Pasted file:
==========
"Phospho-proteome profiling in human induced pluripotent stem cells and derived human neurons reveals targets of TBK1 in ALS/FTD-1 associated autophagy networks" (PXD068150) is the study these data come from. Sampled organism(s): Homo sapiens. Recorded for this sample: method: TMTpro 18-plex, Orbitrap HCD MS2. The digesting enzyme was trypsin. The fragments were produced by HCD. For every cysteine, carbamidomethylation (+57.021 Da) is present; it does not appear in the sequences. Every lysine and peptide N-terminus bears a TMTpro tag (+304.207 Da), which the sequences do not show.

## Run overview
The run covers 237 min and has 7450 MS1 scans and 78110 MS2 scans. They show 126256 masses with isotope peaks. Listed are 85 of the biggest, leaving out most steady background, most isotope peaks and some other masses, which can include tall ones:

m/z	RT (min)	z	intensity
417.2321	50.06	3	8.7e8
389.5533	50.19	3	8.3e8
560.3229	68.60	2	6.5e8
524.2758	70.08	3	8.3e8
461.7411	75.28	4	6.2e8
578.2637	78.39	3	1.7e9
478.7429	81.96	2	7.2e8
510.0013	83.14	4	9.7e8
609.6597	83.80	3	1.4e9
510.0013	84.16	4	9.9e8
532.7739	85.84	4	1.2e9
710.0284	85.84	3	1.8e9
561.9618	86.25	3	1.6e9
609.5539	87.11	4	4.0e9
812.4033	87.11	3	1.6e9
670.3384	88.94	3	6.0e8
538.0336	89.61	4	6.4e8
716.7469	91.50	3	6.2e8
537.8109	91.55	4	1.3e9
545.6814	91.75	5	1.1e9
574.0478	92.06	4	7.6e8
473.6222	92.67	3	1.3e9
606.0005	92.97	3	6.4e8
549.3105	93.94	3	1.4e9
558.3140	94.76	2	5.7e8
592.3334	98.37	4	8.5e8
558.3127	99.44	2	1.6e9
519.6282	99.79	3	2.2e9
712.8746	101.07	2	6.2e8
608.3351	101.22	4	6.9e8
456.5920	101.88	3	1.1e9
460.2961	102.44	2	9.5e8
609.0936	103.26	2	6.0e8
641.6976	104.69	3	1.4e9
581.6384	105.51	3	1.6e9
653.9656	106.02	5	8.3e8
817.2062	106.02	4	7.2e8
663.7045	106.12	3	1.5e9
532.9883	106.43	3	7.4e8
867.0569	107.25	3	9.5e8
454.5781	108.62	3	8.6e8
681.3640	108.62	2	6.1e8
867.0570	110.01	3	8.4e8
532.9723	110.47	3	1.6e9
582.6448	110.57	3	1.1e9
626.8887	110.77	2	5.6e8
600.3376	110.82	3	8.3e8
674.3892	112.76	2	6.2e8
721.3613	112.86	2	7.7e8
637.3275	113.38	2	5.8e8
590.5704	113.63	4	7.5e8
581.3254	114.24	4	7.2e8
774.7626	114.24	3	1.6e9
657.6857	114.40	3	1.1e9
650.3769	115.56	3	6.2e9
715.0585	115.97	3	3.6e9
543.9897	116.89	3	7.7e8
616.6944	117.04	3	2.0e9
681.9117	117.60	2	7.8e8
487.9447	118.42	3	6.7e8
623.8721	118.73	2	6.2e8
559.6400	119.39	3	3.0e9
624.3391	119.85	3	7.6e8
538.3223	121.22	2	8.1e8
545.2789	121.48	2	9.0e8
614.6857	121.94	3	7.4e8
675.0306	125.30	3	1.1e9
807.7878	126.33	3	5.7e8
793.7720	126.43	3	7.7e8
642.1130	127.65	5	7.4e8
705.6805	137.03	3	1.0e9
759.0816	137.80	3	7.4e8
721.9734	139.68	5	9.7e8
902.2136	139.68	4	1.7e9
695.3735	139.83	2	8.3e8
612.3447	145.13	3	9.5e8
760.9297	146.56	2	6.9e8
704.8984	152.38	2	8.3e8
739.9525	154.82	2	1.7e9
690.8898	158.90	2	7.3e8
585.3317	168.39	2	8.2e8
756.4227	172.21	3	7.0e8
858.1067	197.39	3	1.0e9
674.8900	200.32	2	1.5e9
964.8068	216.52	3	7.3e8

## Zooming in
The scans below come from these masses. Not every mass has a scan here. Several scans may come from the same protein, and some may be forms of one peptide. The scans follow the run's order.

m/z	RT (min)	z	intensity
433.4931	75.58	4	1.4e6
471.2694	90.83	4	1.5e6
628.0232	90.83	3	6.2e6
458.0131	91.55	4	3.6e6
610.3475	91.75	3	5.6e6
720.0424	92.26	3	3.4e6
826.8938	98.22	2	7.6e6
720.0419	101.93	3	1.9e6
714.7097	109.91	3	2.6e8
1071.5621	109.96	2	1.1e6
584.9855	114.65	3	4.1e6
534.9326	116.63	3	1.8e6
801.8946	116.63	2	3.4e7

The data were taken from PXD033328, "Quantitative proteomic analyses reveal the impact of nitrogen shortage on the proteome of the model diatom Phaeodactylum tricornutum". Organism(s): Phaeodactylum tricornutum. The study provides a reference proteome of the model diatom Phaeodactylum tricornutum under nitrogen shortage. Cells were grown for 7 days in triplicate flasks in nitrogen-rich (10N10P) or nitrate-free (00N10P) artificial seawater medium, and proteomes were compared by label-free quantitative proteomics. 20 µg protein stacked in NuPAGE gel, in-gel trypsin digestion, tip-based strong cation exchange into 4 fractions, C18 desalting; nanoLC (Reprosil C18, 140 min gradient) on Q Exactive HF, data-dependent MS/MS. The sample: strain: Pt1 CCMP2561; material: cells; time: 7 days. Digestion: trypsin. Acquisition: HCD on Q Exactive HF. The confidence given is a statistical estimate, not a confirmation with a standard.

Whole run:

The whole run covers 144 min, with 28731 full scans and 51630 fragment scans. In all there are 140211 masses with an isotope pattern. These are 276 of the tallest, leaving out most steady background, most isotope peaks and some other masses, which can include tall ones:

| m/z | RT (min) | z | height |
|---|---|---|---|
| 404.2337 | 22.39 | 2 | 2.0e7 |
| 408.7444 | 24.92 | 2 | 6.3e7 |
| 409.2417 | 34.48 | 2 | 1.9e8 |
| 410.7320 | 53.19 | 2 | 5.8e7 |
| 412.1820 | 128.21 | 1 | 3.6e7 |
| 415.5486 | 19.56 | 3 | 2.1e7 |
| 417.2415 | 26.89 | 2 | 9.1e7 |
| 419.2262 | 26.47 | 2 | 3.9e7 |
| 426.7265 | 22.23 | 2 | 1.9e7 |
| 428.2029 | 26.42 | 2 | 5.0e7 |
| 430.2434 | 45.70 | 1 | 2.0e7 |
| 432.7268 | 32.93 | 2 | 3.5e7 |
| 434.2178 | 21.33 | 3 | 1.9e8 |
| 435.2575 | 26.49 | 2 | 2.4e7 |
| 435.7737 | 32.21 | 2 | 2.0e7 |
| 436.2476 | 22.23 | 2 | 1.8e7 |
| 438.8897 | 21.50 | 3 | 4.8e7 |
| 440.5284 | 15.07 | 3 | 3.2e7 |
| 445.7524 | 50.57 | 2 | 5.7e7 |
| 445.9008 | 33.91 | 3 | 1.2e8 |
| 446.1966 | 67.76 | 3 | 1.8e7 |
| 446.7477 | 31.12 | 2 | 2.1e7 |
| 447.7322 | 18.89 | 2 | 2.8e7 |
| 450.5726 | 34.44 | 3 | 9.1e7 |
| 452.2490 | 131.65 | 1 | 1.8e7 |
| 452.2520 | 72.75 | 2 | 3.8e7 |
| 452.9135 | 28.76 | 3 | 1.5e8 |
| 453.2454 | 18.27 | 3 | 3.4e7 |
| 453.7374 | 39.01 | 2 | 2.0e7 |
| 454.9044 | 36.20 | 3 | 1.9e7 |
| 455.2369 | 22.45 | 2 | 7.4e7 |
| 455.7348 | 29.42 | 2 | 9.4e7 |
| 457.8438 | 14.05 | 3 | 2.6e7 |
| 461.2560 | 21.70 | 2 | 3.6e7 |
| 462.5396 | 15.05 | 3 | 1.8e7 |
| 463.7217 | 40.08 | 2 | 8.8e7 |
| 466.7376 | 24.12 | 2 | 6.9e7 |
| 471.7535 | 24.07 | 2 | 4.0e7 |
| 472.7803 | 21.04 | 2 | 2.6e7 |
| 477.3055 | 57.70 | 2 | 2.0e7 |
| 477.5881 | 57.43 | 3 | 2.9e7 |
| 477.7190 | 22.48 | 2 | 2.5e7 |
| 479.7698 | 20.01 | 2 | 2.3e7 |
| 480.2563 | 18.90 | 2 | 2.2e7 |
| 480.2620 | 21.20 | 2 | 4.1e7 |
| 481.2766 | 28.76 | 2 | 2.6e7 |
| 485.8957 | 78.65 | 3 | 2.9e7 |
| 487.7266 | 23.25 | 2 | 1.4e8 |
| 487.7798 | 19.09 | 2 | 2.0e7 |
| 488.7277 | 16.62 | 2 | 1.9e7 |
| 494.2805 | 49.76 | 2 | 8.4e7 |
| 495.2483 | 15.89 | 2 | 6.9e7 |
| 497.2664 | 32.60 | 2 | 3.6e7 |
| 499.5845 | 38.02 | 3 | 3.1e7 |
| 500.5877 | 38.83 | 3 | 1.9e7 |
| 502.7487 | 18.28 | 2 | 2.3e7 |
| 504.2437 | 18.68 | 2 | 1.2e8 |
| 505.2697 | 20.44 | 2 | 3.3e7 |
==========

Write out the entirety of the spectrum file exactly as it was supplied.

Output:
"Phospho-proteome profiling in human induced pluripotent stem cells and derived human neurons reveals targets of TBK1 in ALS/FTD-1 associated autophagy networks" (PXD068150) is the study these data come from. Sampled organism(s): Homo sapiens. Recorded for this sample: method: TMTpro 18-plex, Orbitrap HCD MS2. The digesting enzyme was trypsin. The fragments were produced by HCD. For every cysteine, carbamidomethylation (+57.021 Da) is present; it does not appear in the sequences. Every lysine and peptide N-terminus bears a TMTpro tag (+304.207 Da), which the sequences do not show.

## Run overview
The run covers 237 min and has 7450 MS1 scans and 78110 MS2 scans. They show 126256 masses with isotope peaks. Listed are 85 of the biggest, leaving out most steady background, most isotope peaks and some other masses, which can include tall ones:

m/z	RT (min)	z	intensity
417.2321	50.06	3	8.7e8
389.5533	50.19	3	8.3e8
560.3229	68.60	2	6.5e8
524.2758	70.08	3	8.3e8
461.7411	75.28	4	6.2e8
578.2637	78.39	3	1.7e9
478.7429	81.96	2	7.2e8
510.0013	83.14	4	9.7e8
609.6597	83.80	3	1.4e9
510.0013	84.16	4	9.9e8
532.7739	85.84	4	1.2e9
710.0284	85.84	3	1.8e9
561.9618	86.25	3	1.6e9
609.5539	87.11	4	4.0e9
812.4033	87.11	3	1.6e9
670.3384	88.94	3	6.0e8
538.0336	89.61	4	6.4e8
716.7469	91.50	3	6.2e8
537.8109	91.55	4	1.3e9
545.6814	91.75	5	1.1e9
574.0478	92.06	4	7.6e8
473.6222	92.67	3	1.3e9
606.0005	92.97	3	6.4e8
549.3105	93.94	3	1.4e9
558.3140	94.76	2	5.7e8
592.3334	98.37	4	8.5e8
558.3127	99.44	2	1.6e9
519.6282	99.79	3	2.2e9
712.8746	101.07	2	6.2e8
608.3351	101.22	4	6.9e8
456.5920	101.88	3	1.1e9
460.2961	102.44	2	9.5e8
609.0936	103.26	2	6.0e8
641.6976	104.69	3	1.4e9
581.6384	105.51	3	1.6e9
653.9656	106.02	5	8.3e8
817.2062	106.02	4	7.2e8
663.7045	106.12	3	1.5e9
532.9883	106.43	3	7.4e8
867.0569	107.25	3	9.5e8
454.5781	108.62	3	8.6e8
681.3640	108.62	2	6.1e8
867.0570	110.01	3	8.4e8
532.9723	110.47	3	1.6e9
582.6448	110.57	3	1.1e9
626.8887	110.77	2	5.6e8
600.3376	110.82	3	8.3e8
674.3892	112.76	2	6.2e8
721.3613	112.86	2	7.7e8
637.3275	113.38	2	5.8e8
590.5704	113.63	4	7.5e8
581.3254	114.24	4	7.2e8
774.7626	114.24	3	1.6e9
657.6857	114.40	3	1.1e9
650.3769	115.56	3	6.2e9
715.0585	115.97	3	3.6e9
543.9897	116.89	3	7.7e8
616.6944	117.04	3	2.0e9
681.9117	117.60	2	7.8e8
487.9447	118.42	3	6.7e8
623.8721	118.73	2	6.2e8
559.6400	119.39	3	3.0e9
624.3391	119.85	3	7.6e8
538.3223	121.22	2	8.1e8
545.2789	121.48	2	9.0e8
614.6857	121.94	3	7.4e8
675.0306	125.30	3	1.1e9
807.7878	126.33	3	5.7e8
793.7720	126.43	3	7.7e8
642.1130	127.65	5	7.4e8
705.6805	137.03	3	1.0e9
759.0816	137.80	3	7.4e8
721.9734	139.68	5	9.7e8
902.2136	139.68	4	1.7e9
695.3735	139.83	2	8.3e8
612.3447	145.13	3	9.5e8
760.9297	146.56	2	6.9e8
704.8984	152.38	2	8.3e8
739.9525	154.82	2	1.7e9
690.8898	158.90	2	7.3e8
585.3317	168.39	2	8.2e8
756.4227	172.21	3	7.0e8
858.1067	197.39	3	1.0e9
674.8900	200.32	2	1.5e9
964.8068	216.52	3	7.3e8

## Zooming in
The scans below come from these masses. Not every mass has a scan here. Several scans may come from the same protein, and some may be forms of one peptide. The scans follow the run's order.

m/z	RT (min)	z	intensity
433.4931	75.58	4	1.4e6
471.2694	90.83	4	1.5e6
628.0232	90.83	3	6.2e6
458.0131	91.55	4	3.6e6
610.3475	91.75	3	5.6e6
720.0424	92.26	3	3.4e6
826.8938	98.22	2	7.6e6
720.0419	101.93	3	1.9e6
714.7097	109.91	3	2.6e8
1071.5621	109.96	2	1.1e6
584.9855	114.65	3	4.1e6
534.9326	116.63	3	1.8e6
801.8946	116.63	2	3.4e7

The data were taken from PXD033328, "Quantitative proteomic analyses reveal the impact of nitrogen shortage on the proteome of the model diatom Phaeodactylum tricornutum". Organism(s): Phaeodactylum tricornutum. The study provides a reference proteome of the model diatom Phaeodactylum tricornutum under nitrogen shortage. Cells were grown for 7 days in triplicate flasks in nitrogen-rich (10N10P) or nitrate-free (00N10P) artificial seawater medium, and proteomes were compared by label-free quantitative proteomics. 20 µg protein stacked in NuPAGE gel, in-gel trypsin digestion, tip-based strong cation exchange into 4 fractions, C18 desalting; nanoLC (Reprosil C18, 140 min gradient) on Q Exactive HF, data-dependent MS/MS. The sample: strain: Pt1 CCMP2561; material: cells; time: 7 days. Digestion: trypsin. Acquisition: HCD on Q Exactive HF. The confidence given is a statistical estimate, not a confirmation with a standard.

Whole run:

The whole run covers 144 min, with 28731 full scans and 51630 fragment scans. In all there are 140211 masses with an isotope pattern. These are 276 of the tallest, leaving out most steady background, most isotope peaks and some other masses, which can include tall ones:

| m/z | RT (min) | z | height |
|---|---|---|---|
| 404.2337 | 22.39 | 2 | 2.0e7 |
| 408.7444 | 24.92 | 2 | 6.3e7 |
| 409.2417 | 34.48 | 2 | 1.9e8 |
| 410.7320 | 53.19 | 2 | 5.8e7 |
| 412.1820 | 128.21 | 1 | 3.6e7 |
| 415.5486 | 19.56 | 3 | 2.1e7 |
| 417.2415 | 26.89 | 2 | 9.1e7 |
| 419.2262 | 26.47 | 2 | 3.9e7 |
| 426.7265 | 22.23 | 2 | 1.9e7 |
| 428.2029 | 26.42 | 2 | 5.0e7 |
| 430.2434 | 45.70 | 1 | 2.0e7 |
| 432.7268 | 32.93 | 2 | 3.5e7 |
| 434.2178 | 21.33 | 3 | 1.9e8 |
| 435.2575 | 26.49 | 2 | 2.4e7 |
| 435.7737 | 32.21 | 2 | 2.0e7 |
| 436.2476 | 22.23 | 2 | 1.8e7 |
| 438.8897 | 21.50 | 3 | 4.8e7 |
| 440.5284 | 15.07 | 3 | 3.2e7 |
| 445.7524 | 50.57 | 2 | 5.7e7 |
| 445.9008 | 33.91 | 3 | 1.2e8 |
| 446.1966 | 67.76 | 3 | 1.8e7 |
| 446.7477 | 31.12 | 2 | 2.1e7 |
| 447.7322 | 18.89 | 2 | 2.8e7 |
| 450.5726 | 34.44 | 3 | 9.1e7 |
| 452.2490 | 131.65 | 1 | 1.8e7 |
| 452.2520 | 72.75 | 2 | 3.8e7 |
| 452.9135 | 28.76 | 3 | 1.5e8 |
| 453.2454 | 18.27 | 3 | 3.4e7 |
| 453.7374 | 39.01 | 2 | 2.0e7 |
| 454.9044 | 36.20 | 3 | 1.9e7 |
| 455.2369 | 22.45 | 2 | 7.4e7 |
| 455.7348 | 29.42 | 2 | 9.4e7 |
| 457.8438 | 14.05 | 3 | 2.6e7 |
| 461.2560 | 21.70 | 2 | 3.6e7 |
| 462.5396 | 15.05 | 3 | 1.8e7 |
| 463.7217 | 40.08 | 2 | 8.8e7 |
| 466.7376 | 24.12 | 2 | 6.9e7 |
| 471.7535 | 24.07 | 2 | 4.0e7 |
| 472.7803 | 21.04 | 2 | 2.6e7 |
| 477.3055 | 57.70 | 2 | 2.0e7 |
| 477.5881 | 57.43 | 3 | 2.9e7 |
| 477.7190 | 22.48 | 2 | 2.5e7 |
| 479.7698 | 20.01 | 2 | 2.3e7 |
| 480.2563 | 18.90 | 2 | 2.2e7 |
| 480.2620 | 21.20 | 2 | 4.1e7 |
| 481.2766 | 28.76 | 2 | 2.6e7 |
| 485.8957 | 78.65 | 3 | 2.9e7 |
| 487.7266 | 23.25 | 2 | 1.4e8 |
| 487.7798 | 19.09 | 2 | 2.0e7 |
| 488.7277 | 16.62 | 2 | 1.9e7 |
| 494.2805 | 49.76 | 2 | 8.4e7 |
| 495.2483 | 15.89 | 2 | 6.9e7 |
| 497.2664 | 32.60 | 2 | 3.6e7 |
| 499.5845 | 38.02 | 3 | 3.1e7 |
| 500.5877 | 38.83 | 3 | 1.9e7 |
| 502.7487 | 18.28 | 2 | 2.3e7 |
| 504.2437 | 18.68 | 2 | 1.2e8 |
| 505.2697 | 20.44 | 2 | 3.3e7 |